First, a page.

It’s the latest nutritional trend and it sounds incredibly healthy. But it’s not easy to sort the wheat from the chaff.
So what does plant-based mean? A lot more than just eating your vegies.
It’s synonymous with a vegan diet, and there’s a world-wide movement affiliated with the Seventh Day Adventist church promoting it.
While some vegan elements in our midst are linked with this, many others have simply leapt on a bandwagon that’s currently making a lot of money.
Vegans argue that plant foods are better for our health, better for the planet and better for animals: win, win, win.
If only it was so black and white. Let’s look a little more closely at those three areas.
It’s claimed that we can be perfectly healthy on a diet of plants. I’ve even seen an article headed: ‘Vegan pet food as healthy for cats and dogs as meat, says veterinary professor’.
Read on and we discover that Fluffy and Fido will need ‘carefully formulated additional synthetic nutrients’. So will we.
Humans need complete protein, essential fatty acids and vitamins and minerals to function healthily.
Only animal foods provide complete protein, i.e. all of the essential amino acids. Plant foods can be combined to do that (e.g. beans plus rice), but it takes diligence. I spent my 20s being vegan/vegetarian and rarely did it well.
Animal foods (such as oily fish) provide essential fatty acids in the form that the body can use easily. Plants don’t.
As for vitamins and minerals, women who skimp on animal foods often become low in, for example, B12, calcium, iron and zinc.
And while vegans are likely to be health-conscious people, a paper published a year ago from UK research on almost 55,000 men and women showed that over a period of 17.6 years vegans had a 2.3 times higher risk of hip fractures compared to meat-eaters.
This kind of study can’t prove that plant-based diets cause more fragile bones; it can only show a relationship, but that’s a mighty strong relationship.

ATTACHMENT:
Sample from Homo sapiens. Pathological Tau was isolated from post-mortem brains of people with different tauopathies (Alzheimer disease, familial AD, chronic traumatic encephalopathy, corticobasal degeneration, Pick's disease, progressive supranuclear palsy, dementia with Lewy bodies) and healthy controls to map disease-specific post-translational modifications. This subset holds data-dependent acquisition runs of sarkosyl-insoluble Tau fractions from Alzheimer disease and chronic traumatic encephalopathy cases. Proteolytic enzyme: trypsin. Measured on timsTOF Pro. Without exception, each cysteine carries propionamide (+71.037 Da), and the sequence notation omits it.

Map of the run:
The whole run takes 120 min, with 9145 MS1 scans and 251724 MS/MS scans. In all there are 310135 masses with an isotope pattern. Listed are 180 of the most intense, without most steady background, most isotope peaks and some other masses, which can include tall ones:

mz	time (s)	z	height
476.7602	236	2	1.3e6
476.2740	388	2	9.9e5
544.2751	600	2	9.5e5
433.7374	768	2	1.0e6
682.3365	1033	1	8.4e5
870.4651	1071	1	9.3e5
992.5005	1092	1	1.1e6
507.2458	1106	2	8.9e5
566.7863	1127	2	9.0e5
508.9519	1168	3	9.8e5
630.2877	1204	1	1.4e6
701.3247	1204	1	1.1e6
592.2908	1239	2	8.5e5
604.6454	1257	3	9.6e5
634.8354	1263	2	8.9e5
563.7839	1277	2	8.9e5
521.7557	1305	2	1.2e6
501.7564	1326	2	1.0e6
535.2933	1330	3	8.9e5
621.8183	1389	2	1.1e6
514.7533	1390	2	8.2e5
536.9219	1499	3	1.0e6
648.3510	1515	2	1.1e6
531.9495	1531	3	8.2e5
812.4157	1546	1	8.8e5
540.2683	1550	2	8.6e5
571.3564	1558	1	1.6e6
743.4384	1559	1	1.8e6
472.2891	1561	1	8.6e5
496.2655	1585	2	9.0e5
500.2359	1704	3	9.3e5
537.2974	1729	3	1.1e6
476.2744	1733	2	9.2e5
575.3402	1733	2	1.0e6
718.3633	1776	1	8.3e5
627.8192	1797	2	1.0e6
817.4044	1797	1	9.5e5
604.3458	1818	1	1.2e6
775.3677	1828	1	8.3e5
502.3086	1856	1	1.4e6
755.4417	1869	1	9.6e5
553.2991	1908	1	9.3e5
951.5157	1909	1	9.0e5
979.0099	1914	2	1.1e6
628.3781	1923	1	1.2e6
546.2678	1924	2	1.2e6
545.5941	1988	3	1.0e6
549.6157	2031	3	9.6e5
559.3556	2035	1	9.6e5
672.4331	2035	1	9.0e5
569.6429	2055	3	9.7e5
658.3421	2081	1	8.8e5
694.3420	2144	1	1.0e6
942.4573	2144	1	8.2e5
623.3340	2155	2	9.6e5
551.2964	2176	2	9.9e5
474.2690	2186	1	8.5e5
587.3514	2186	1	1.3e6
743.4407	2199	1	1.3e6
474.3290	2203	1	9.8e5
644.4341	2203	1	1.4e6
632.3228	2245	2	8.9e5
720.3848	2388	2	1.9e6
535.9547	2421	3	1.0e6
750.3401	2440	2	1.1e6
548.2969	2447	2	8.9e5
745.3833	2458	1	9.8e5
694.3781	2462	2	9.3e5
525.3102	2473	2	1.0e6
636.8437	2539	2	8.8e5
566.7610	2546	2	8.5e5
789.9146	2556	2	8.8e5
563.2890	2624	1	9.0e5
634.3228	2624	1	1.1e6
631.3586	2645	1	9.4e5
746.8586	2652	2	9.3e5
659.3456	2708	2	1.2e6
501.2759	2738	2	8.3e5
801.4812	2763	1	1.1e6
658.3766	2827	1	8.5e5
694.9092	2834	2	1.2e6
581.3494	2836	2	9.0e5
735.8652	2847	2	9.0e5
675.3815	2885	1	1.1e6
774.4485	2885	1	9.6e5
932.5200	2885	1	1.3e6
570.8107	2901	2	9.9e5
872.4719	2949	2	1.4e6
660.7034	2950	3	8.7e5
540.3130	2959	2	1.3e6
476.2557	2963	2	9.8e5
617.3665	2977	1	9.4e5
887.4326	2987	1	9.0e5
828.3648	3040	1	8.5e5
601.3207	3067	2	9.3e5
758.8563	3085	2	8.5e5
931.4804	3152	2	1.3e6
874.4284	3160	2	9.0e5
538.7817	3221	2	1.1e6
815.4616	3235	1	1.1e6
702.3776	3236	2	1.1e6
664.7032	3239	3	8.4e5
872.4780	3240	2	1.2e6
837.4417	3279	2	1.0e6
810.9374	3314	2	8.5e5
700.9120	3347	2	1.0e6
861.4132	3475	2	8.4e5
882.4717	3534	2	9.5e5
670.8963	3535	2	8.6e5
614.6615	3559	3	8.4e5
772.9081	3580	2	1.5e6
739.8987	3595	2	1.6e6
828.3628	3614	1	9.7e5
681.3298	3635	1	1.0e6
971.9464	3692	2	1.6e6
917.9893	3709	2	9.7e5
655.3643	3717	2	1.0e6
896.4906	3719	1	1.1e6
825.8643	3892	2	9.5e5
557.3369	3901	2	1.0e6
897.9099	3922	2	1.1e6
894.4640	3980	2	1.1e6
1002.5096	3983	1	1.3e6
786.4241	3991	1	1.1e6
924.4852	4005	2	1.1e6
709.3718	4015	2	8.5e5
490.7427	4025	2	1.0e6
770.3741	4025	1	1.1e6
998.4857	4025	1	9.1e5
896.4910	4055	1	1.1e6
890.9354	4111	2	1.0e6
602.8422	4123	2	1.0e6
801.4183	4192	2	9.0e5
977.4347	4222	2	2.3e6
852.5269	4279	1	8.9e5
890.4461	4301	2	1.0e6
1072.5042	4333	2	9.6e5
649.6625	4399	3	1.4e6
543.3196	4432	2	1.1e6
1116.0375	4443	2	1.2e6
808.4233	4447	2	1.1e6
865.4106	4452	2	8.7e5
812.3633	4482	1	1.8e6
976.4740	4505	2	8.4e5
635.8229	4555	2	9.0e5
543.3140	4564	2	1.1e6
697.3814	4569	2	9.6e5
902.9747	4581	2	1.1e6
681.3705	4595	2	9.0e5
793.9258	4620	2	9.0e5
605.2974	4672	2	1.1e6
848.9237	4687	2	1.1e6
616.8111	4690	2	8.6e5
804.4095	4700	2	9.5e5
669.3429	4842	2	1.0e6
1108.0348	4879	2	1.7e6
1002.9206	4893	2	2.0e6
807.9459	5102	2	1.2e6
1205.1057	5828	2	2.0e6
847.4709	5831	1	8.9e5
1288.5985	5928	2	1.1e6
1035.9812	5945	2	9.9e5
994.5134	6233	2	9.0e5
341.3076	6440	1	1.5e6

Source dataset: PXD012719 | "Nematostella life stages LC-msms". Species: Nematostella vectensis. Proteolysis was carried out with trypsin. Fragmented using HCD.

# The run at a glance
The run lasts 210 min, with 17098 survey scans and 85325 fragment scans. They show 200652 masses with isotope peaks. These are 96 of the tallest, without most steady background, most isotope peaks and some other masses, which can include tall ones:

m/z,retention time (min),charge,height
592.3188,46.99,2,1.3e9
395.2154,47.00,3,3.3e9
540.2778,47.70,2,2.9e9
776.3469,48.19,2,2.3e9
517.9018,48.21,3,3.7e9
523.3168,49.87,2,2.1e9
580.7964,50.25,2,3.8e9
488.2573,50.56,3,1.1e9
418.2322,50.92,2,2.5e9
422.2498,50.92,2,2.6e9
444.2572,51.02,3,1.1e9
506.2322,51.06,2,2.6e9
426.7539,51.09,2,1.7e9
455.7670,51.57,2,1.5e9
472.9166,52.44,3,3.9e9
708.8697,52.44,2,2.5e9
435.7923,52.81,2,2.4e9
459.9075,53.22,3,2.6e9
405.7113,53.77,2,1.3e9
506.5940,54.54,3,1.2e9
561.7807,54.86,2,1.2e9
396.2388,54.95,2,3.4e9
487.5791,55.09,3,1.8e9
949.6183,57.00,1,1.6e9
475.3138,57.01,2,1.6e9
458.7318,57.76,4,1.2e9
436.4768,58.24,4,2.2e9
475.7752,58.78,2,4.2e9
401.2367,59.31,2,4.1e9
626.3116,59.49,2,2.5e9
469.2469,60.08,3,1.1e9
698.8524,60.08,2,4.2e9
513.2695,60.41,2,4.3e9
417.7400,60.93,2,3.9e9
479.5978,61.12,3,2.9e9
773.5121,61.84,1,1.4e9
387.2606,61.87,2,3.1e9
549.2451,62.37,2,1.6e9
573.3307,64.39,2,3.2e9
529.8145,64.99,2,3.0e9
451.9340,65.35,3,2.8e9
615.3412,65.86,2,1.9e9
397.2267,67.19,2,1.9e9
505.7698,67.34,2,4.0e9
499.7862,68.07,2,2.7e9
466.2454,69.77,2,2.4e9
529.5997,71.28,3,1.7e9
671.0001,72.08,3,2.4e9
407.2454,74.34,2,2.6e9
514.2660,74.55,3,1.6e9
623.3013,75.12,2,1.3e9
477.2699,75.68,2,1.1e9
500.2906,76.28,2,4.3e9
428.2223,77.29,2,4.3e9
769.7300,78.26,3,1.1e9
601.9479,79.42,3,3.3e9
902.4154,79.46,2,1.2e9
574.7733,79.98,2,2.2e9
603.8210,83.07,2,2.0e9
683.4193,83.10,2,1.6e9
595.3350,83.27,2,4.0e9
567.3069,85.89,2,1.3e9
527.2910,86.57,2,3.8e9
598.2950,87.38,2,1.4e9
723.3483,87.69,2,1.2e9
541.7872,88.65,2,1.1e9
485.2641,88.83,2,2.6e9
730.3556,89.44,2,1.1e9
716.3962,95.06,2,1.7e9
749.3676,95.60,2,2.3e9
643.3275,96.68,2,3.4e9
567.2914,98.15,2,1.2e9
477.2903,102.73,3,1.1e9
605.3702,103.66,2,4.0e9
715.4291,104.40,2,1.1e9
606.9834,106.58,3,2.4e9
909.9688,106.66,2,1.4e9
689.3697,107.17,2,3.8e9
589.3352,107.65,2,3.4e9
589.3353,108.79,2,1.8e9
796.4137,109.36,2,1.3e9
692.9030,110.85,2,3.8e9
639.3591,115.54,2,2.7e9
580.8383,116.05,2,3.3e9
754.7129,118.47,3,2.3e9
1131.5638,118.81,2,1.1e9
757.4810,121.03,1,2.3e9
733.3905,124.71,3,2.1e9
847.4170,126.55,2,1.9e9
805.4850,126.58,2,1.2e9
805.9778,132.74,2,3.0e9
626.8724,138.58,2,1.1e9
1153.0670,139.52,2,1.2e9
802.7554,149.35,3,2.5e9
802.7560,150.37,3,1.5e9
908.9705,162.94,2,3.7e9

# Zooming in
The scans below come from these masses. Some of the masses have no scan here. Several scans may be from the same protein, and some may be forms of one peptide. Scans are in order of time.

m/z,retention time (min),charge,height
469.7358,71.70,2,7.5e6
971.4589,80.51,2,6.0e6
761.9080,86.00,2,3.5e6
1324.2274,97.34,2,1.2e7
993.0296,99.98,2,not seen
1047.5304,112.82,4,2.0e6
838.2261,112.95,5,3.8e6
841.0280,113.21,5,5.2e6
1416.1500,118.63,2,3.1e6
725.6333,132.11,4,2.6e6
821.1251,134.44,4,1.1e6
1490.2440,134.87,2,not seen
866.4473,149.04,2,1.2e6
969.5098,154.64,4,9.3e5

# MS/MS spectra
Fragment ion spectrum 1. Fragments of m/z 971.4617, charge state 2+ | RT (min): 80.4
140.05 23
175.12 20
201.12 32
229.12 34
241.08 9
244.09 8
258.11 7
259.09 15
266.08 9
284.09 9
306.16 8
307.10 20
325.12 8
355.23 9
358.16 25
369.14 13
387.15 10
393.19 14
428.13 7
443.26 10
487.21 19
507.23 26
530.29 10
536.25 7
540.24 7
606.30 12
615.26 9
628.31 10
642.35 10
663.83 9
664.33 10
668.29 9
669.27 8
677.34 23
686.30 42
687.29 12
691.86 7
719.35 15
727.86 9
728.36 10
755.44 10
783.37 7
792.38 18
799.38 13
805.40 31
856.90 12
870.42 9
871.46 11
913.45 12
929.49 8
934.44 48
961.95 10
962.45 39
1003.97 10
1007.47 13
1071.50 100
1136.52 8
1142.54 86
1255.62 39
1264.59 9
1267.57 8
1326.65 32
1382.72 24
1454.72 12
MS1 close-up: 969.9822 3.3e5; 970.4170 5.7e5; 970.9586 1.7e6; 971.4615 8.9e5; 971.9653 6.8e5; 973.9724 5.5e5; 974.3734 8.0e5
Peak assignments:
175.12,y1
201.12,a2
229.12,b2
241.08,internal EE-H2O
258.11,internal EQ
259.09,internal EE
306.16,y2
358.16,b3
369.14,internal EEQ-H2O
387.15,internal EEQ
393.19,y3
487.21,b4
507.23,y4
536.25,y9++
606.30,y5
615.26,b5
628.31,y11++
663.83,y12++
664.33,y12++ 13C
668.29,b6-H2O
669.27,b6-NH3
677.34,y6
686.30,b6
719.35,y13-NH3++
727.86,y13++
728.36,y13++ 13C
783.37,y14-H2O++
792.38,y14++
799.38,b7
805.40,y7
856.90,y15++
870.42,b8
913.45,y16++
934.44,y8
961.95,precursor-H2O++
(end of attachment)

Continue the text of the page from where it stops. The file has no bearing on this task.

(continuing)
It’s hard not to conclude that we’re designed to have animal foods in our diet. Growing old healthily as a vegan might not be impossible, but it would certainly be challenging and need targeted supplementation.
A few months ago I read an interview with actress Michelle Pfeiffer who’s now 63. She’s beautiful and always has been. But according to the interview she credits her glowing skin to a vegan diet which helps her avoid the toxins that age us.
This can be seductive, especially on those days when we look in the mirror and feel 108. But I promise you a vegan diet won’t help us age better and it’s not the key to looking like Michelle Pfeiffer.
Another issue is that vegan processed food is a huge growth area. For starters, check out the plant-based ‘meats’ showing up in supermarkets.
Instead of chicken we can choose an ‘extra tender and juicy guilt-free’ plant version made from soy protein concentrate, sunflower oil, salt and spices. Other meat alternatives are rich in goodies such as canola oil, thickeners and gelling agents.
So don’t be fooled into thinking that eating this could somehow be a good thing.
Having said all that, the plant-based movement raises important questions about the way animal foods are produced in Australia and many other countries.
Someone who’s thought long and hard about this is Matthew Evans, the former chef and food critic turned farmer. You might know him the Gourmet Farmer TV program on SBS.
Matthew and his wife have 70 acres south of Hobart where they run pigs, chickens, beef and dairy cattle, and grow apples, olives and a market garden.
He spent five years researching and writing a book called On Eating Meat, and while animal food is obviously broader than meat, meat is a central part of it.
As he says, regardless of whether we’re talking about farming crops or animals, the big problem is how we do it. Most of our food comes from intensive farming. Feedlots. Factory farms.
When we pick up a plastic-covered pack of lamb chops or chicken thighs from the supermarket we’re removed from its origins and the conditions under which the animal or bird was raised.
Factory farms work hard to keep those conditions under wraps. It’s not in their interests for us to observe chickens that don’t see the sun, cattle fed all sorts of waste but not grass, or pigs that don’t get to move around.
Matthew starts his book by recounting a visit to a feedlot where he almost gagged on the smell of ammonia. The feedlot owner assured him that was the smell of money.
While some farmers see themselves as stewards of the land, others are in it for nothing more than the money. Hardly a grand revelation, but when that approach prevails it won’t matter whether we’re talking about farming plants or animals.